Business World, 10 December 2013


Big gains have been made in at least half of the eight Millennium Development Goals (MDGs), a United Nations report said. The MDGs were adopted by UN member-countries as a result of the UN Millennium Summit in 2000. The agreement seeks to eradicate extreme poverty and hunger, achieve universal primary education, promote gender equality and empower women, reduce child mortality, improve maternal health, combat HIV/AIDS, malaria and other diseases, ensure environmental sustainability, and develop a global partnership for development.

The anatomy of poverty in the Philippines, various years



2006 2009


Poverty incidence among the population


26.6 26.3


Magnitude of poor population, 1000    21,749    22,643   23,300    23,745
Difference, 1000    



The UN report said the proportion of people living on extreme poverty — less than $1.25 a day — was halved in 2010, five years before the deadline.

Where does the Philippines stand vis-a-vis the rest of the world on the goal of halving extreme poverty by 2015?

On the first target (halve, between the 1990s and 2015, the proportion of people whose income is less than one dollar a day), the Philippines has extremely poor likelihood of meeting it. In 1991, the national poverty threshold was 34.4%. The target is 17.2% by 2015. The poverty rate was 26.6% in 2006, 26.3% in 2009 and it was estimated at 25.2% in the 2012.

The Philippines’ ASEAN-5 peers (Indonesia, Malaysia, Thailand and Vietnam) have left us biting the dust. They met the poverty reduction target a few years back.

The poverty headcount ratios at the national poverty line, in percent of population, for our ASEAN-5 neighbors show how much progress they’ve made. For Indonesia, it was 12.0% (2012), for Malaysia it was 1.7% (2012), for Thailand, it was 13.2% (2011) and for Vietnam, it was 20.7% (2010). For the Philippines, as announced this week, it was 25.2% (2012).

The 6.8% GDP growth in 2012 didn’t make a lot of difference. What is needed is sustained, strong, and inclusive growth.

From 2006 to 2009, poverty incidence was reduced by 0.3 percentage point, while poverty incidence edged down by 1.1 percentage points from 2009 to 2012. There’s progress but it’s agonizingly slow.

The challenge for policymakers is to reduce the proportion of Filipinos who live below the poverty line from 25.2% to 17.2% within three years. It won’t happen but that’s not a reason for giving up.

The difficulty in meeting the MDG poverty reduction goal is compounded by rising population, high unemployment, income inequality, and the country’s susceptibility to calamities and tragedies.

Whatever happened to the Reproduction Health (RH) law? After years of long, acrimonious debates on the desirability of giving people a choice on the size of their families, the RH law is regretfully stuck at the Supreme Court.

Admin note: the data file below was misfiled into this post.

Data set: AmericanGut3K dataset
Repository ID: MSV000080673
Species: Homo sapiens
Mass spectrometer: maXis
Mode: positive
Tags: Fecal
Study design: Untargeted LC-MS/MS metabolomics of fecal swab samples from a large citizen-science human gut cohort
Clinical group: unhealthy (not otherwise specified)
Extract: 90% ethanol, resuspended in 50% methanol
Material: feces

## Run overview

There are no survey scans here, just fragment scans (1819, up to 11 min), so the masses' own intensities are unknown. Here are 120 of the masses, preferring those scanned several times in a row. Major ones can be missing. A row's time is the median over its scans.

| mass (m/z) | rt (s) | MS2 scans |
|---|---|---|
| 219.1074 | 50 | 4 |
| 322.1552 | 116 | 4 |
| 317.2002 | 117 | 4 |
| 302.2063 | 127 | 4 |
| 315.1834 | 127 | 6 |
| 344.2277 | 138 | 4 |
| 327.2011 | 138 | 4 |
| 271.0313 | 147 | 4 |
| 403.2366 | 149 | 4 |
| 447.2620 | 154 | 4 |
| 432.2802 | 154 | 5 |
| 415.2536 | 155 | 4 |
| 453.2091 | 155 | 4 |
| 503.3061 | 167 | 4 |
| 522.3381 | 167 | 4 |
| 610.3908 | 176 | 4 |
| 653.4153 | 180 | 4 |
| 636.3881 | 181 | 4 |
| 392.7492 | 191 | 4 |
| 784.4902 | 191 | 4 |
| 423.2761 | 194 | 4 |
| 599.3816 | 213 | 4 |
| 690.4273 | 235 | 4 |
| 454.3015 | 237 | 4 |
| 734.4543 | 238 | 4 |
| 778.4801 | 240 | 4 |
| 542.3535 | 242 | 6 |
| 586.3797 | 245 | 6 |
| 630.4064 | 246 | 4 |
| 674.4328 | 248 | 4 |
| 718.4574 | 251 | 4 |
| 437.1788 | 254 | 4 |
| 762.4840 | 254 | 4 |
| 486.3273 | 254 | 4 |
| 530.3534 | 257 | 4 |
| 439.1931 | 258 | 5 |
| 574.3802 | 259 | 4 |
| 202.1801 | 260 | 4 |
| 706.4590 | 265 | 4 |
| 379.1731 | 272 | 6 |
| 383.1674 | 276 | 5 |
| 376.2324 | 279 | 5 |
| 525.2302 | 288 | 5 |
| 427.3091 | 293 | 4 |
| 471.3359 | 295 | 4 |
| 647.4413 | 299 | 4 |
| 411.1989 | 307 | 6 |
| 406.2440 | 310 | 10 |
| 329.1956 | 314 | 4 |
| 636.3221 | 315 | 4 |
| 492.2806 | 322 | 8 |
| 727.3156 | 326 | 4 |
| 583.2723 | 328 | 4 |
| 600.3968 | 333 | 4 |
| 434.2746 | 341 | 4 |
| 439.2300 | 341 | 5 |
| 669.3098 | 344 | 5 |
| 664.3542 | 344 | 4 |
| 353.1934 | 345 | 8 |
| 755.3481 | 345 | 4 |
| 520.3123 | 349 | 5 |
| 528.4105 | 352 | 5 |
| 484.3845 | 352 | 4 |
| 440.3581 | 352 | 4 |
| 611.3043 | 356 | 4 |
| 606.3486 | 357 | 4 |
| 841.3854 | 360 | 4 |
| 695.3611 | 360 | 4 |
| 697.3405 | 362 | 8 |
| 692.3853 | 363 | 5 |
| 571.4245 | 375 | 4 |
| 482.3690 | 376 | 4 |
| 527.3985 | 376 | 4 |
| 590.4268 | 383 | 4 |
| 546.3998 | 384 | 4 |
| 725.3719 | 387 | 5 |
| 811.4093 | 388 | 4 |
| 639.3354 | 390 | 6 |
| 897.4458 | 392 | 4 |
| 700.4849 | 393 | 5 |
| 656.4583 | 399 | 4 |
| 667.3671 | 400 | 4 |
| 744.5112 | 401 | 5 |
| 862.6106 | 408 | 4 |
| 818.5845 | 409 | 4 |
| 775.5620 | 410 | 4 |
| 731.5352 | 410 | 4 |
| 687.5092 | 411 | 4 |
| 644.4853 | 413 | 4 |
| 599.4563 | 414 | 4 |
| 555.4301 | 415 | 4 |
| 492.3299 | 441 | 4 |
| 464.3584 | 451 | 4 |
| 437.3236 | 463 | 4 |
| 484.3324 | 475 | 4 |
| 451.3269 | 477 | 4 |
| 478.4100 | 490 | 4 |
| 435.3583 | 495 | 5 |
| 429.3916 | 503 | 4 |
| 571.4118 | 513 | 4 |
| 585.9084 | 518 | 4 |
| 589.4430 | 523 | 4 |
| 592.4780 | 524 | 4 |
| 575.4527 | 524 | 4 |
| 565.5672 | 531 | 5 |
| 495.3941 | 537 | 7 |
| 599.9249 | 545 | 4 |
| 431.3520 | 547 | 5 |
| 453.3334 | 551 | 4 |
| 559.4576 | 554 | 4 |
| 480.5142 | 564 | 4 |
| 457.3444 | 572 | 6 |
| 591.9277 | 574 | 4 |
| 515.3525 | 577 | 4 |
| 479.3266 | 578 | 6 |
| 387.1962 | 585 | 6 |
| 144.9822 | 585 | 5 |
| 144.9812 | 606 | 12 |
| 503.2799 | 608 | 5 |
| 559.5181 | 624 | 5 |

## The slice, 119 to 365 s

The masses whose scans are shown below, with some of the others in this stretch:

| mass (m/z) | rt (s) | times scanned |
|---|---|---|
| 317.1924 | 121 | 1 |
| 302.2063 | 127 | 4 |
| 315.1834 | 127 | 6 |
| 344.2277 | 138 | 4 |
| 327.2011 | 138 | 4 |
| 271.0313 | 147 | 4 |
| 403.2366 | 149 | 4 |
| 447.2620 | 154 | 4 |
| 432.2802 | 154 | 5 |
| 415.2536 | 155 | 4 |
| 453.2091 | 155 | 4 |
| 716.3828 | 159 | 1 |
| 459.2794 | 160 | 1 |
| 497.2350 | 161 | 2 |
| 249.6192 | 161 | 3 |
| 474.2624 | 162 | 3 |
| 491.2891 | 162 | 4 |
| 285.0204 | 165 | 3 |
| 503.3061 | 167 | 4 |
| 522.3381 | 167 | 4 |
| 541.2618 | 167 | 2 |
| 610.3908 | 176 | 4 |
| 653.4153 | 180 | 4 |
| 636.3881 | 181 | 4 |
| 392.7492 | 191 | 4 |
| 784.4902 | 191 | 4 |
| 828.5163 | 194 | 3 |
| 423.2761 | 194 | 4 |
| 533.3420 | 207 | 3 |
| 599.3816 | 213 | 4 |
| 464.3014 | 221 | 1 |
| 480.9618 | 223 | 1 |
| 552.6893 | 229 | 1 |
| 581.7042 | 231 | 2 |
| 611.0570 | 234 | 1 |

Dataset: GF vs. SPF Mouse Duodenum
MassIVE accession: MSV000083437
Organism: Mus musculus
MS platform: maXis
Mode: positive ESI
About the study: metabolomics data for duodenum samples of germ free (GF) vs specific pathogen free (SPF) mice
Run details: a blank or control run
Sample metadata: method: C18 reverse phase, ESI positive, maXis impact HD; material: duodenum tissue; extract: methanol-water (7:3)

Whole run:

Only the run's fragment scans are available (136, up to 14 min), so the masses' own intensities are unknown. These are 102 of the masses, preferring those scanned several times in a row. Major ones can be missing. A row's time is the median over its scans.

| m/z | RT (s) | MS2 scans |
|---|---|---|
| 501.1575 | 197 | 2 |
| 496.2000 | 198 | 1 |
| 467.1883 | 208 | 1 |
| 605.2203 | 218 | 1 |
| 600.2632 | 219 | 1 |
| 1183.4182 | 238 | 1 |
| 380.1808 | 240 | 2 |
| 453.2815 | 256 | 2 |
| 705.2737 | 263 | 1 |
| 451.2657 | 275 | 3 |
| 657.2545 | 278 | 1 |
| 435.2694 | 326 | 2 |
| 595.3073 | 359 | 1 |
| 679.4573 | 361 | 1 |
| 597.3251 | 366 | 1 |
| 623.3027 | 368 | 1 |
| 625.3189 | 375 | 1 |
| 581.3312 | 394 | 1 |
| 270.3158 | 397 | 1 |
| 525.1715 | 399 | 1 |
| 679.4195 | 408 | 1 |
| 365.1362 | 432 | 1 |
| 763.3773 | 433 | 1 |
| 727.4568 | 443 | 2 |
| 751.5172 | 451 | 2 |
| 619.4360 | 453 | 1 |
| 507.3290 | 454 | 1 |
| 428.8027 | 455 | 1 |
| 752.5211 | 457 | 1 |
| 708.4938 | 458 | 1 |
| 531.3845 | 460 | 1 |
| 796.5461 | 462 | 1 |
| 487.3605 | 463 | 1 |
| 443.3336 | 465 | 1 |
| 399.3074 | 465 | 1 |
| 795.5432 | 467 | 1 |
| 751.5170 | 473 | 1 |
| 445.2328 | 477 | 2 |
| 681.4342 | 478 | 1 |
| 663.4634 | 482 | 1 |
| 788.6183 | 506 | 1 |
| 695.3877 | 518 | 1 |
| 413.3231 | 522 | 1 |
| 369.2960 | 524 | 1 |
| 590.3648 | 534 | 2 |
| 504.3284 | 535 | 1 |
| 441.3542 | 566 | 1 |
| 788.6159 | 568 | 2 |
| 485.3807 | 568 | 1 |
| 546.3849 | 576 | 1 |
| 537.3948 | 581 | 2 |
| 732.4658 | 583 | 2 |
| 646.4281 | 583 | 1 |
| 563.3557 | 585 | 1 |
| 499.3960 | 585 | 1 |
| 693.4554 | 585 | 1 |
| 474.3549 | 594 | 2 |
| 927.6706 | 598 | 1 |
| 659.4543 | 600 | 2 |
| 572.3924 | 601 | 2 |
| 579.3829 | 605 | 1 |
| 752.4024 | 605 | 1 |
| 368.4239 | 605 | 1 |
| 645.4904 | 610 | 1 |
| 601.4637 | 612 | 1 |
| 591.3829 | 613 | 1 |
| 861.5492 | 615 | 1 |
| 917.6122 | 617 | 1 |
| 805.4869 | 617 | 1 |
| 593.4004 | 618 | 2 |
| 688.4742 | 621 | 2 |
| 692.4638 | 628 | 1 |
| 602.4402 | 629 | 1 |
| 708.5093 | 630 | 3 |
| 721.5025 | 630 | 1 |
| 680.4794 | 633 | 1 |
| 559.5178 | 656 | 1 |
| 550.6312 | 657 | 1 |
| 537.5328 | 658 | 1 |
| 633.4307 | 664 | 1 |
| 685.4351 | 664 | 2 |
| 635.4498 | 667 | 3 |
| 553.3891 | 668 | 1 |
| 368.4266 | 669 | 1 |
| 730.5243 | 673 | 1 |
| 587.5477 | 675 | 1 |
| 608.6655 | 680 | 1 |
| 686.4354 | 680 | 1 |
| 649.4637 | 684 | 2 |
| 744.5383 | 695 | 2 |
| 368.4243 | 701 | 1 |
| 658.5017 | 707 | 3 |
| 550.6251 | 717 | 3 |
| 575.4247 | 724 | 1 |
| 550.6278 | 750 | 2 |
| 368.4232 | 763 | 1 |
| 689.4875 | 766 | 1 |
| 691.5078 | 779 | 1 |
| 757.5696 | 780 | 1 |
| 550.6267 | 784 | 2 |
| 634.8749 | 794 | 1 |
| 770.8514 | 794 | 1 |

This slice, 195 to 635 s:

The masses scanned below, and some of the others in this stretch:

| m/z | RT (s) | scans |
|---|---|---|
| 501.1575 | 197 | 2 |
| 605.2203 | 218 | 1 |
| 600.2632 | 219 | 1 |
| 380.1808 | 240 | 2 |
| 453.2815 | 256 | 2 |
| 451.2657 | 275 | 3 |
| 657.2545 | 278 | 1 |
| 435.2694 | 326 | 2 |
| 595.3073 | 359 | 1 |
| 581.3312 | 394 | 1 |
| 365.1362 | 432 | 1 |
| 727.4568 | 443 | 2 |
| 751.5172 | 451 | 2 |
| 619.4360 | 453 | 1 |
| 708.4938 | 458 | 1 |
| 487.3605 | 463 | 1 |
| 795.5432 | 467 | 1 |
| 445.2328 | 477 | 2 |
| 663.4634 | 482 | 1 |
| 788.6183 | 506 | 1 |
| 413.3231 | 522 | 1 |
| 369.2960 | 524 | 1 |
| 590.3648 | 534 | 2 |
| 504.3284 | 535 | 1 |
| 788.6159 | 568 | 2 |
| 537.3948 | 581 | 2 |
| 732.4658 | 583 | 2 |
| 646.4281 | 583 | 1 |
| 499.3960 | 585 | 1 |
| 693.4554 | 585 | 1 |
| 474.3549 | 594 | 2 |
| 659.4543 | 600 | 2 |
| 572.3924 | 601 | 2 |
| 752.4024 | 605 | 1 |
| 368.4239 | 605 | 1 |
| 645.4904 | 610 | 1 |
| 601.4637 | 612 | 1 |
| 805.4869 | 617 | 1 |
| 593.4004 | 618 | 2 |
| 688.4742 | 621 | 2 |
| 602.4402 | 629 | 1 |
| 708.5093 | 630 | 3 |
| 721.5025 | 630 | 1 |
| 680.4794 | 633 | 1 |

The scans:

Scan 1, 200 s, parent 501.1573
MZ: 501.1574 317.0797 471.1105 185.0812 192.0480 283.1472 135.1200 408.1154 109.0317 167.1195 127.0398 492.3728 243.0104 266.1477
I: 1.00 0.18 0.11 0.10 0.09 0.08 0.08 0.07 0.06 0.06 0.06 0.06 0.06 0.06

In order to reduce poverty, more and relatively decent jobs have to be created. It would come with strong and sustained growth and changes in the composition of the economy. Agriculture remains the biggest source of employment, accounting for about one-third of total jobs. But with an inefficient agricultural sector comes a lot of low-paying, low-productive jobs.

Income inequality has not improved. In 2012, the share of the poorest 10% of the population was 2.9% while the share of the richest 10$ of the population was 31%. The share of the first three deciles (the poorest third) was 11.4%, while the share of the richest third was 59%. That has been the pattern since 2006.

The Philippines is one of the most calamity-prone countries in the world. Since the poor are the most vulnerable people during calamities, they tend to suffer the most whenever there are earthquakes, typhoons, storm surges, landslides, volcano eruptions, and so on.

The more severe the tragedy, the more difficult it is for the poor to recover. The impact of the super typhoon Yolanda (international name: Haiyan) on the poor defies description. Yet it hit one of the poorest regions in the country — Region VIII. The region has a poverty incidence among families of 37.4%, the second worst next only to the Autonomous Region of Muslim Mindanao.

Region VIII includes the provinces of Leyte, Southern Leyte, Eastern Samar, North Samar, Western Samar, and Biliran. Because of the massive destruction of public infrastructure and personal wealth, the road to recovery will be long and difficult. And for many victims, things will get worse before they get better.

The solution to poverty is a complex one. More and better jobs have to be created. But that would come only with better infrastructure and a better and more predictable policy environment.

Personal tragedies owing to natural calamities have to be minimized, especially for the poor. But that would come only if the government is better prepared for natural calamities and is willing to build stronger, safer and sustainable communities.